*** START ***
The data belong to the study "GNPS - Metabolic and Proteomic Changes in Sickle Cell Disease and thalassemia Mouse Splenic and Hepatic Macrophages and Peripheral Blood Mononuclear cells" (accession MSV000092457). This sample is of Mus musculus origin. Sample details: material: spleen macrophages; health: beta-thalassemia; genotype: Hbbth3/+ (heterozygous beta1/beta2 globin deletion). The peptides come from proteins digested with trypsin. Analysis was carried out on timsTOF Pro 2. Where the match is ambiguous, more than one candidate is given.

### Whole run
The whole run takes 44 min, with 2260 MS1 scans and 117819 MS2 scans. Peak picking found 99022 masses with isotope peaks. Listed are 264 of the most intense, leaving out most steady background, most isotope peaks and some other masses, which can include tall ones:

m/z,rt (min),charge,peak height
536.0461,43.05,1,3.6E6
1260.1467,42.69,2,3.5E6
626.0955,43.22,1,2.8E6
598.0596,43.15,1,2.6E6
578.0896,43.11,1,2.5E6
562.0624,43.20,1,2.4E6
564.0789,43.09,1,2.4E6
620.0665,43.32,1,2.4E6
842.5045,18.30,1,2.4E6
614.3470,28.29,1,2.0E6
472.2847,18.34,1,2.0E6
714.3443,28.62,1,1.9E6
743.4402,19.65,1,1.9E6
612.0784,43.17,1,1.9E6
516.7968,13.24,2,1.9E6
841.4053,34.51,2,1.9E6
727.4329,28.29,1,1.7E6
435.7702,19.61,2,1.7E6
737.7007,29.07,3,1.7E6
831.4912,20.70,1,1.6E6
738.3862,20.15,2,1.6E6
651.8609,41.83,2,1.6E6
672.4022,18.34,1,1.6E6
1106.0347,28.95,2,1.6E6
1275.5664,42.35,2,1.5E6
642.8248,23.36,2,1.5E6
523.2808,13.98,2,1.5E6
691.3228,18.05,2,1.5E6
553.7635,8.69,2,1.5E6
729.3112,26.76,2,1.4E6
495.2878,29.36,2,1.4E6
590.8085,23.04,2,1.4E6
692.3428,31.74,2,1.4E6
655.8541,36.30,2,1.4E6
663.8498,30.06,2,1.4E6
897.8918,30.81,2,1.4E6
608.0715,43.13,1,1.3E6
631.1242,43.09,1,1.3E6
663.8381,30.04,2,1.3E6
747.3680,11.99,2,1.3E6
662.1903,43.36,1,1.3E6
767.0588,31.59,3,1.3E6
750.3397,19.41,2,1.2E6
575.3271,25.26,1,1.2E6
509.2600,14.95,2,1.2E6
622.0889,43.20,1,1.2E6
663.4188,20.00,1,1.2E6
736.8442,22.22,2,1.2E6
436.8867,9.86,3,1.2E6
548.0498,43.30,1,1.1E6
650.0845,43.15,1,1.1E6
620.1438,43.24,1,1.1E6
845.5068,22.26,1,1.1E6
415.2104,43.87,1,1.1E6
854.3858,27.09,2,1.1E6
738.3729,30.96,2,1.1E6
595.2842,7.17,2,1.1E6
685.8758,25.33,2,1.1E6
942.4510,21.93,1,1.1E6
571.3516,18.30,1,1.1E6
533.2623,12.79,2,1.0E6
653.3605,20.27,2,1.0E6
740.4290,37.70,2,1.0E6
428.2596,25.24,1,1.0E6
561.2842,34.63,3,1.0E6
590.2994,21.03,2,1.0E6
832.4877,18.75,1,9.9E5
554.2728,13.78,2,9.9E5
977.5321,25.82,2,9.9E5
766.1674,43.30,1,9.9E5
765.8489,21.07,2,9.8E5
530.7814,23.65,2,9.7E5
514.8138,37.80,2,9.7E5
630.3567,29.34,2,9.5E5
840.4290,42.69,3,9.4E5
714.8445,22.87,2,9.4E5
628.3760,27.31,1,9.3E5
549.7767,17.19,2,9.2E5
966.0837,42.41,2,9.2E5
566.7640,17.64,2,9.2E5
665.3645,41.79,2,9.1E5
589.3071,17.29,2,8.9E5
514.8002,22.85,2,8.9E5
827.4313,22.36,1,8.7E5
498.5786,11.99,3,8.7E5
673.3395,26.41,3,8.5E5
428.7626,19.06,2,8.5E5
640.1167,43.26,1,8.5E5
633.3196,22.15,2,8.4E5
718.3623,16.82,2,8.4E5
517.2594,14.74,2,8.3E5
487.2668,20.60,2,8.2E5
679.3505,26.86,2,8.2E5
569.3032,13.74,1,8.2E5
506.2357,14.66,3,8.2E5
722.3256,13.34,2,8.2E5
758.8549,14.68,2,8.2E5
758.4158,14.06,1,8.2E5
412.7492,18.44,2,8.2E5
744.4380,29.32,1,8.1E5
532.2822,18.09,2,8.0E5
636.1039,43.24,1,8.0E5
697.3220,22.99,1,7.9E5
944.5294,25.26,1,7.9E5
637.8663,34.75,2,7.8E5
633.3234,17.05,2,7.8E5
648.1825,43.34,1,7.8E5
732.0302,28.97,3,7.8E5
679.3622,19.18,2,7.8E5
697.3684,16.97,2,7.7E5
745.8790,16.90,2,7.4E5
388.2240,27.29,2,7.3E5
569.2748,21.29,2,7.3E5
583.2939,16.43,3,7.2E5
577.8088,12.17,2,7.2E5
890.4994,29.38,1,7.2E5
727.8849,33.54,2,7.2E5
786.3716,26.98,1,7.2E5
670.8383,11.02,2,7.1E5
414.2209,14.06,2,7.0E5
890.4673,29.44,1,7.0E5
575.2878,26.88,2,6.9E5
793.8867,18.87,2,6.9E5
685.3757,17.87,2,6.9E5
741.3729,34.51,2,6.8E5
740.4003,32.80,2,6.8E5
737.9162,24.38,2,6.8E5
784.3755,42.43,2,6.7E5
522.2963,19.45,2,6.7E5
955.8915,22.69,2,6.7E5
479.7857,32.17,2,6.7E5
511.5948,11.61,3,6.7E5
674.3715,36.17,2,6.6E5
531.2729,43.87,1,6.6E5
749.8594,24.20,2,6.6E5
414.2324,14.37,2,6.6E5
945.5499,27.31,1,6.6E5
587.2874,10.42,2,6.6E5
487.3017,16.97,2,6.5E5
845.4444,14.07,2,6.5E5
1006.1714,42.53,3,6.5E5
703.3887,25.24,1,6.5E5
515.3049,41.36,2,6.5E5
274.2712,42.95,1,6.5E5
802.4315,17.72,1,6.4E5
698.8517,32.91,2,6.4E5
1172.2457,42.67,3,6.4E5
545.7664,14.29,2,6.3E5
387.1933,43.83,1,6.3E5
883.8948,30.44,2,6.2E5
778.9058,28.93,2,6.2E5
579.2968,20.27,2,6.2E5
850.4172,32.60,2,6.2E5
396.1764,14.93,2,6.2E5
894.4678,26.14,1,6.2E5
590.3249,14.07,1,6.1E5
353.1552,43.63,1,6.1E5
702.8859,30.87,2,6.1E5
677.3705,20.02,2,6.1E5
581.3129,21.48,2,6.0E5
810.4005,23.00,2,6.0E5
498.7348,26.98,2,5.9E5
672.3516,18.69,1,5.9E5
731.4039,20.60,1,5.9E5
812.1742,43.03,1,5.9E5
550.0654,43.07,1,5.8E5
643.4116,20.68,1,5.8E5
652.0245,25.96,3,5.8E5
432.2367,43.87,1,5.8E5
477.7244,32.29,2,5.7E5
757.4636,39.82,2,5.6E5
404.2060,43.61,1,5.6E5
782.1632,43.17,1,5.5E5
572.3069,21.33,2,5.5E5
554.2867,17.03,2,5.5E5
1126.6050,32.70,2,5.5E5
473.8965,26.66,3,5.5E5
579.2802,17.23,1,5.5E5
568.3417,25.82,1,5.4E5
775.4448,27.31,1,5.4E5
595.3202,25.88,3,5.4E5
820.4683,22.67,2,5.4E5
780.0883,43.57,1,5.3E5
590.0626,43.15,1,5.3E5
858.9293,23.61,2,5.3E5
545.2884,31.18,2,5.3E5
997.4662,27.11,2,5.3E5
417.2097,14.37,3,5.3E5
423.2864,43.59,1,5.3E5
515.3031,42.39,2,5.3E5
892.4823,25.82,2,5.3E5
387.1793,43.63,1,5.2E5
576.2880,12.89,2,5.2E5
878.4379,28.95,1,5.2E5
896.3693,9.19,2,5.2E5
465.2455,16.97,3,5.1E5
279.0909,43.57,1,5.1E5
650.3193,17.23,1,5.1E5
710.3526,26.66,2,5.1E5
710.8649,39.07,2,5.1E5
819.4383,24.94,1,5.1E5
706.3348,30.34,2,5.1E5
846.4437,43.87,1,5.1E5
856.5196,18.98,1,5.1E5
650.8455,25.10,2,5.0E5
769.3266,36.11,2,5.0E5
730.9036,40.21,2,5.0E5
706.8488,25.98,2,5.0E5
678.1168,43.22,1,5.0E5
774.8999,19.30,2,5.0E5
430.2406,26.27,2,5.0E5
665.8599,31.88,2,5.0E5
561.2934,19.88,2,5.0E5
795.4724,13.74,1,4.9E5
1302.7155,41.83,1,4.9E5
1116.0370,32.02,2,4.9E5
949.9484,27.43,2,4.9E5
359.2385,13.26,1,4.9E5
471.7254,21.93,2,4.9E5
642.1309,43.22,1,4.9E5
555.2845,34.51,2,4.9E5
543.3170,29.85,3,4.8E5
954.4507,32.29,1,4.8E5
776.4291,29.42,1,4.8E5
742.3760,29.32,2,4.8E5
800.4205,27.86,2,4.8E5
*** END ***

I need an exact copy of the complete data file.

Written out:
The data belong to the study "GNPS - Metabolic and Proteomic Changes in Sickle Cell Disease and thalassemia Mouse Splenic and Hepatic Macrophages and Peripheral Blood Mononuclear cells" (accession MSV000092457). This sample is of Mus musculus origin. Sample details: material: spleen macrophages; health: beta-thalassemia; genotype: Hbbth3/+ (heterozygous beta1/beta2 globin deletion). The peptides come from proteins digested with trypsin. Analysis was carried out on timsTOF Pro 2. Where the match is ambiguous, more than one candidate is given.

### Whole run
The whole run takes 44 min, with 2260 MS1 scans and 117819 MS2 scans. Peak picking found 99022 masses with isotope peaks. Listed are 264 of the most intense, leaving out most steady background, most isotope peaks and some other masses, which can include tall ones:

m/z,rt (min),charge,peak height
536.0461,43.05,1,3.6E6
1260.1467,42.69,2,3.5E6
626.0955,43.22,1,2.8E6
598.0596,43.15,1,2.6E6
578.0896,43.11,1,2.5E6
562.0624,43.20,1,2.4E6
564.0789,43.09,1,2.4E6
620.0665,43.32,1,2.4E6
842.5045,18.30,1,2.4E6
614.3470,28.29,1,2.0E6
472.2847,18.34,1,2.0E6
714.3443,28.62,1,1.9E6
743.4402,19.65,1,1.9E6
612.0784,43.17,1,1.9E6
516.7968,13.24,2,1.9E6
841.4053,34.51,2,1.9E6
727.4329,28.29,1,1.7E6
435.7702,19.61,2,1.7E6
737.7007,29.07,3,1.7E6
831.4912,20.70,1,1.6E6
738.3862,20.15,2,1.6E6
651.8609,41.83,2,1.6E6
672.4022,18.34,1,1.6E6
1106.0347,28.95,2,1.6E6
1275.5664,42.35,2,1.5E6
642.8248,23.36,2,1.5E6
523.2808,13.98,2,1.5E6
691.3228,18.05,2,1.5E6
553.7635,8.69,2,1.5E6
729.3112,26.76,2,1.4E6
495.2878,29.36,2,1.4E6
590.8085,23.04,2,1.4E6
692.3428,31.74,2,1.4E6
655.8541,36.30,2,1.4E6
663.8498,30.06,2,1.4E6
897.8918,30.81,2,1.4E6
608.0715,43.13,1,1.3E6
631.1242,43.09,1,1.3E6
663.8381,30.04,2,1.3E6
747.3680,11.99,2,1.3E6
662.1903,43.36,1,1.3E6
767.0588,31.59,3,1.3E6
750.3397,19.41,2,1.2E6
575.3271,25.26,1,1.2E6
509.2600,14.95,2,1.2E6
622.0889,43.20,1,1.2E6
663.4188,20.00,1,1.2E6
736.8442,22.22,2,1.2E6
436.8867,9.86,3,1.2E6
548.0498,43.30,1,1.1E6
650.0845,43.15,1,1.1E6
620.1438,43.24,1,1.1E6
845.5068,22.26,1,1.1E6
415.2104,43.87,1,1.1E6
854.3858,27.09,2,1.1E6
738.3729,30.96,2,1.1E6
595.2842,7.17,2,1.1E6
685.8758,25.33,2,1.1E6
942.4510,21.93,1,1.1E6
571.3516,18.30,1,1.1E6
533.2623,12.79,2,1.0E6
653.3605,20.27,2,1.0E6
740.4290,37.70,2,1.0E6
428.2596,25.24,1,1.0E6
561.2842,34.63,3,1.0E6
590.2994,21.03,2,1.0E6
832.4877,18.75,1,9.9E5
554.2728,13.78,2,9.9E5
977.5321,25.82,2,9.9E5
766.1674,43.30,1,9.9E5
765.8489,21.07,2,9.8E5
530.7814,23.65,2,9.7E5
514.8138,37.80,2,9.7E5
630.3567,29.34,2,9.5E5
840.4290,42.69,3,9.4E5
714.8445,22.87,2,9.4E5
628.3760,27.31,1,9.3E5
549.7767,17.19,2,9.2E5
966.0837,42.41,2,9.2E5
566.7640,17.64,2,9.2E5
665.3645,41.79,2,9.1E5
589.3071,17.29,2,8.9E5
514.8002,22.85,2,8.9E5
827.4313,22.36,1,8.7E5
498.5786,11.99,3,8.7E5
673.3395,26.41,3,8.5E5
428.7626,19.06,2,8.5E5
640.1167,43.26,1,8.5E5
633.3196,22.15,2,8.4E5
718.3623,16.82,2,8.4E5
517.2594,14.74,2,8.3E5
487.2668,20.60,2,8.2E5
679.3505,26.86,2,8.2E5
569.3032,13.74,1,8.2E5
506.2357,14.66,3,8.2E5
722.3256,13.34,2,8.2E5
758.8549,14.68,2,8.2E5
758.4158,14.06,1,8.2E5
412.7492,18.44,2,8.2E5
744.4380,29.32,1,8.1E5
532.2822,18.09,2,8.0E5
636.1039,43.24,1,8.0E5
697.3220,22.99,1,7.9E5
944.5294,25.26,1,7.9E5
637.8663,34.75,2,7.8E5
633.3234,17.05,2,7.8E5
648.1825,43.34,1,7.8E5
732.0302,28.97,3,7.8E5
679.3622,19.18,2,7.8E5
697.3684,16.97,2,7.7E5
745.8790,16.90,2,7.4E5
388.2240,27.29,2,7.3E5
569.2748,21.29,2,7.3E5
583.2939,16.43,3,7.2E5
577.8088,12.17,2,7.2E5
890.4994,29.38,1,7.2E5
727.8849,33.54,2,7.2E5
786.3716,26.98,1,7.2E5
670.8383,11.02,2,7.1E5
414.2209,14.06,2,7.0E5
890.4673,29.44,1,7.0E5
575.2878,26.88,2,6.9E5
793.8867,18.87,2,6.9E5
685.3757,17.87,2,6.9E5
741.3729,34.51,2,6.8E5
740.4003,32.80,2,6.8E5
737.9162,24.38,2,6.8E5
784.3755,42.43,2,6.7E5
522.2963,19.45,2,6.7E5
955.8915,22.69,2,6.7E5
479.7857,32.17,2,6.7E5
511.5948,11.61,3,6.7E5
674.3715,36.17,2,6.6E5
531.2729,43.87,1,6.6E5
749.8594,24.20,2,6.6E5
414.2324,14.37,2,6.6E5
945.5499,27.31,1,6.6E5
587.2874,10.42,2,6.6E5
487.3017,16.97,2,6.5E5
845.4444,14.07,2,6.5E5
1006.1714,42.53,3,6.5E5
703.3887,25.24,1,6.5E5
515.3049,41.36,2,6.5E5
274.2712,42.95,1,6.5E5
802.4315,17.72,1,6.4E5
698.8517,32.91,2,6.4E5
1172.2457,42.67,3,6.4E5
545.7664,14.29,2,6.3E5
387.1933,43.83,1,6.3E5
883.8948,30.44,2,6.2E5
778.9058,28.93,2,6.2E5
579.2968,20.27,2,6.2E5
850.4172,32.60,2,6.2E5
396.1764,14.93,2,6.2E5
894.4678,26.14,1,6.2E5
590.3249,14.07,1,6.1E5
353.1552,43.63,1,6.1E5
702.8859,30.87,2,6.1E5
677.3705,20.02,2,6.1E5
581.3129,21.48,2,6.0E5
810.4005,23.00,2,6.0E5
498.7348,26.98,2,5.9E5
672.3516,18.69,1,5.9E5
731.4039,20.60,1,5.9E5
812.1742,43.03,1,5.9E5
550.0654,43.07,1,5.8E5
643.4116,20.68,1,5.8E5
652.0245,25.96,3,5.8E5
432.2367,43.87,1,5.8E5
477.7244,32.29,2,5.7E5
757.4636,39.82,2,5.6E5
404.2060,43.61,1,5.6E5
782.1632,43.17,1,5.5E5
572.3069,21.33,2,5.5E5
554.2867,17.03,2,5.5E5
1126.6050,32.70,2,5.5E5
473.8965,26.66,3,5.5E5
579.2802,17.23,1,5.5E5
568.3417,25.82,1,5.4E5
775.4448,27.31,1,5.4E5
595.3202,25.88,3,5.4E5
820.4683,22.67,2,5.4E5
780.0883,43.57,1,5.3E5
590.0626,43.15,1,5.3E5
858.9293,23.61,2,5.3E5
545.2884,31.18,2,5.3E5
997.4662,27.11,2,5.3E5
417.2097,14.37,3,5.3E5
423.2864,43.59,1,5.3E5
515.3031,42.39,2,5.3E5
892.4823,25.82,2,5.3E5
387.1793,43.63,1,5.2E5
576.2880,12.89,2,5.2E5
878.4379,28.95,1,5.2E5
896.3693,9.19,2,5.2E5
465.2455,16.97,3,5.1E5
279.0909,43.57,1,5.1E5
650.3193,17.23,1,5.1E5
710.3526,26.66,2,5.1E5
710.8649,39.07,2,5.1E5
819.4383,24.94,1,5.1E5
706.3348,30.34,2,5.1E5
846.4437,43.87,1,5.1E5
856.5196,18.98,1,5.1E5
650.8455,25.10,2,5.0E5
769.3266,36.11,2,5.0E5
730.9036,40.21,2,5.0E5
706.8488,25.98,2,5.0E5
678.1168,43.22,1,5.0E5
774.8999,19.30,2,5.0E5
430.2406,26.27,2,5.0E5
665.8599,31.88,2,5.0E5
561.2934,19.88,2,5.0E5
795.4724,13.74,1,4.9E5
1302.7155,41.83,1,4.9E5
1116.0370,32.02,2,4.9E5
949.9484,27.43,2,4.9E5
359.2385,13.26,1,4.9E5
471.7254,21.93,2,4.9E5
642.1309,43.22,1,4.9E5
555.2845,34.51,2,4.9E5
543.3170,29.85,3,4.8E5
954.4507,32.29,1,4.8E5
776.4291,29.42,1,4.8E5
742.3760,29.32,2,4.8E5
800.4205,27.86,2,4.8E5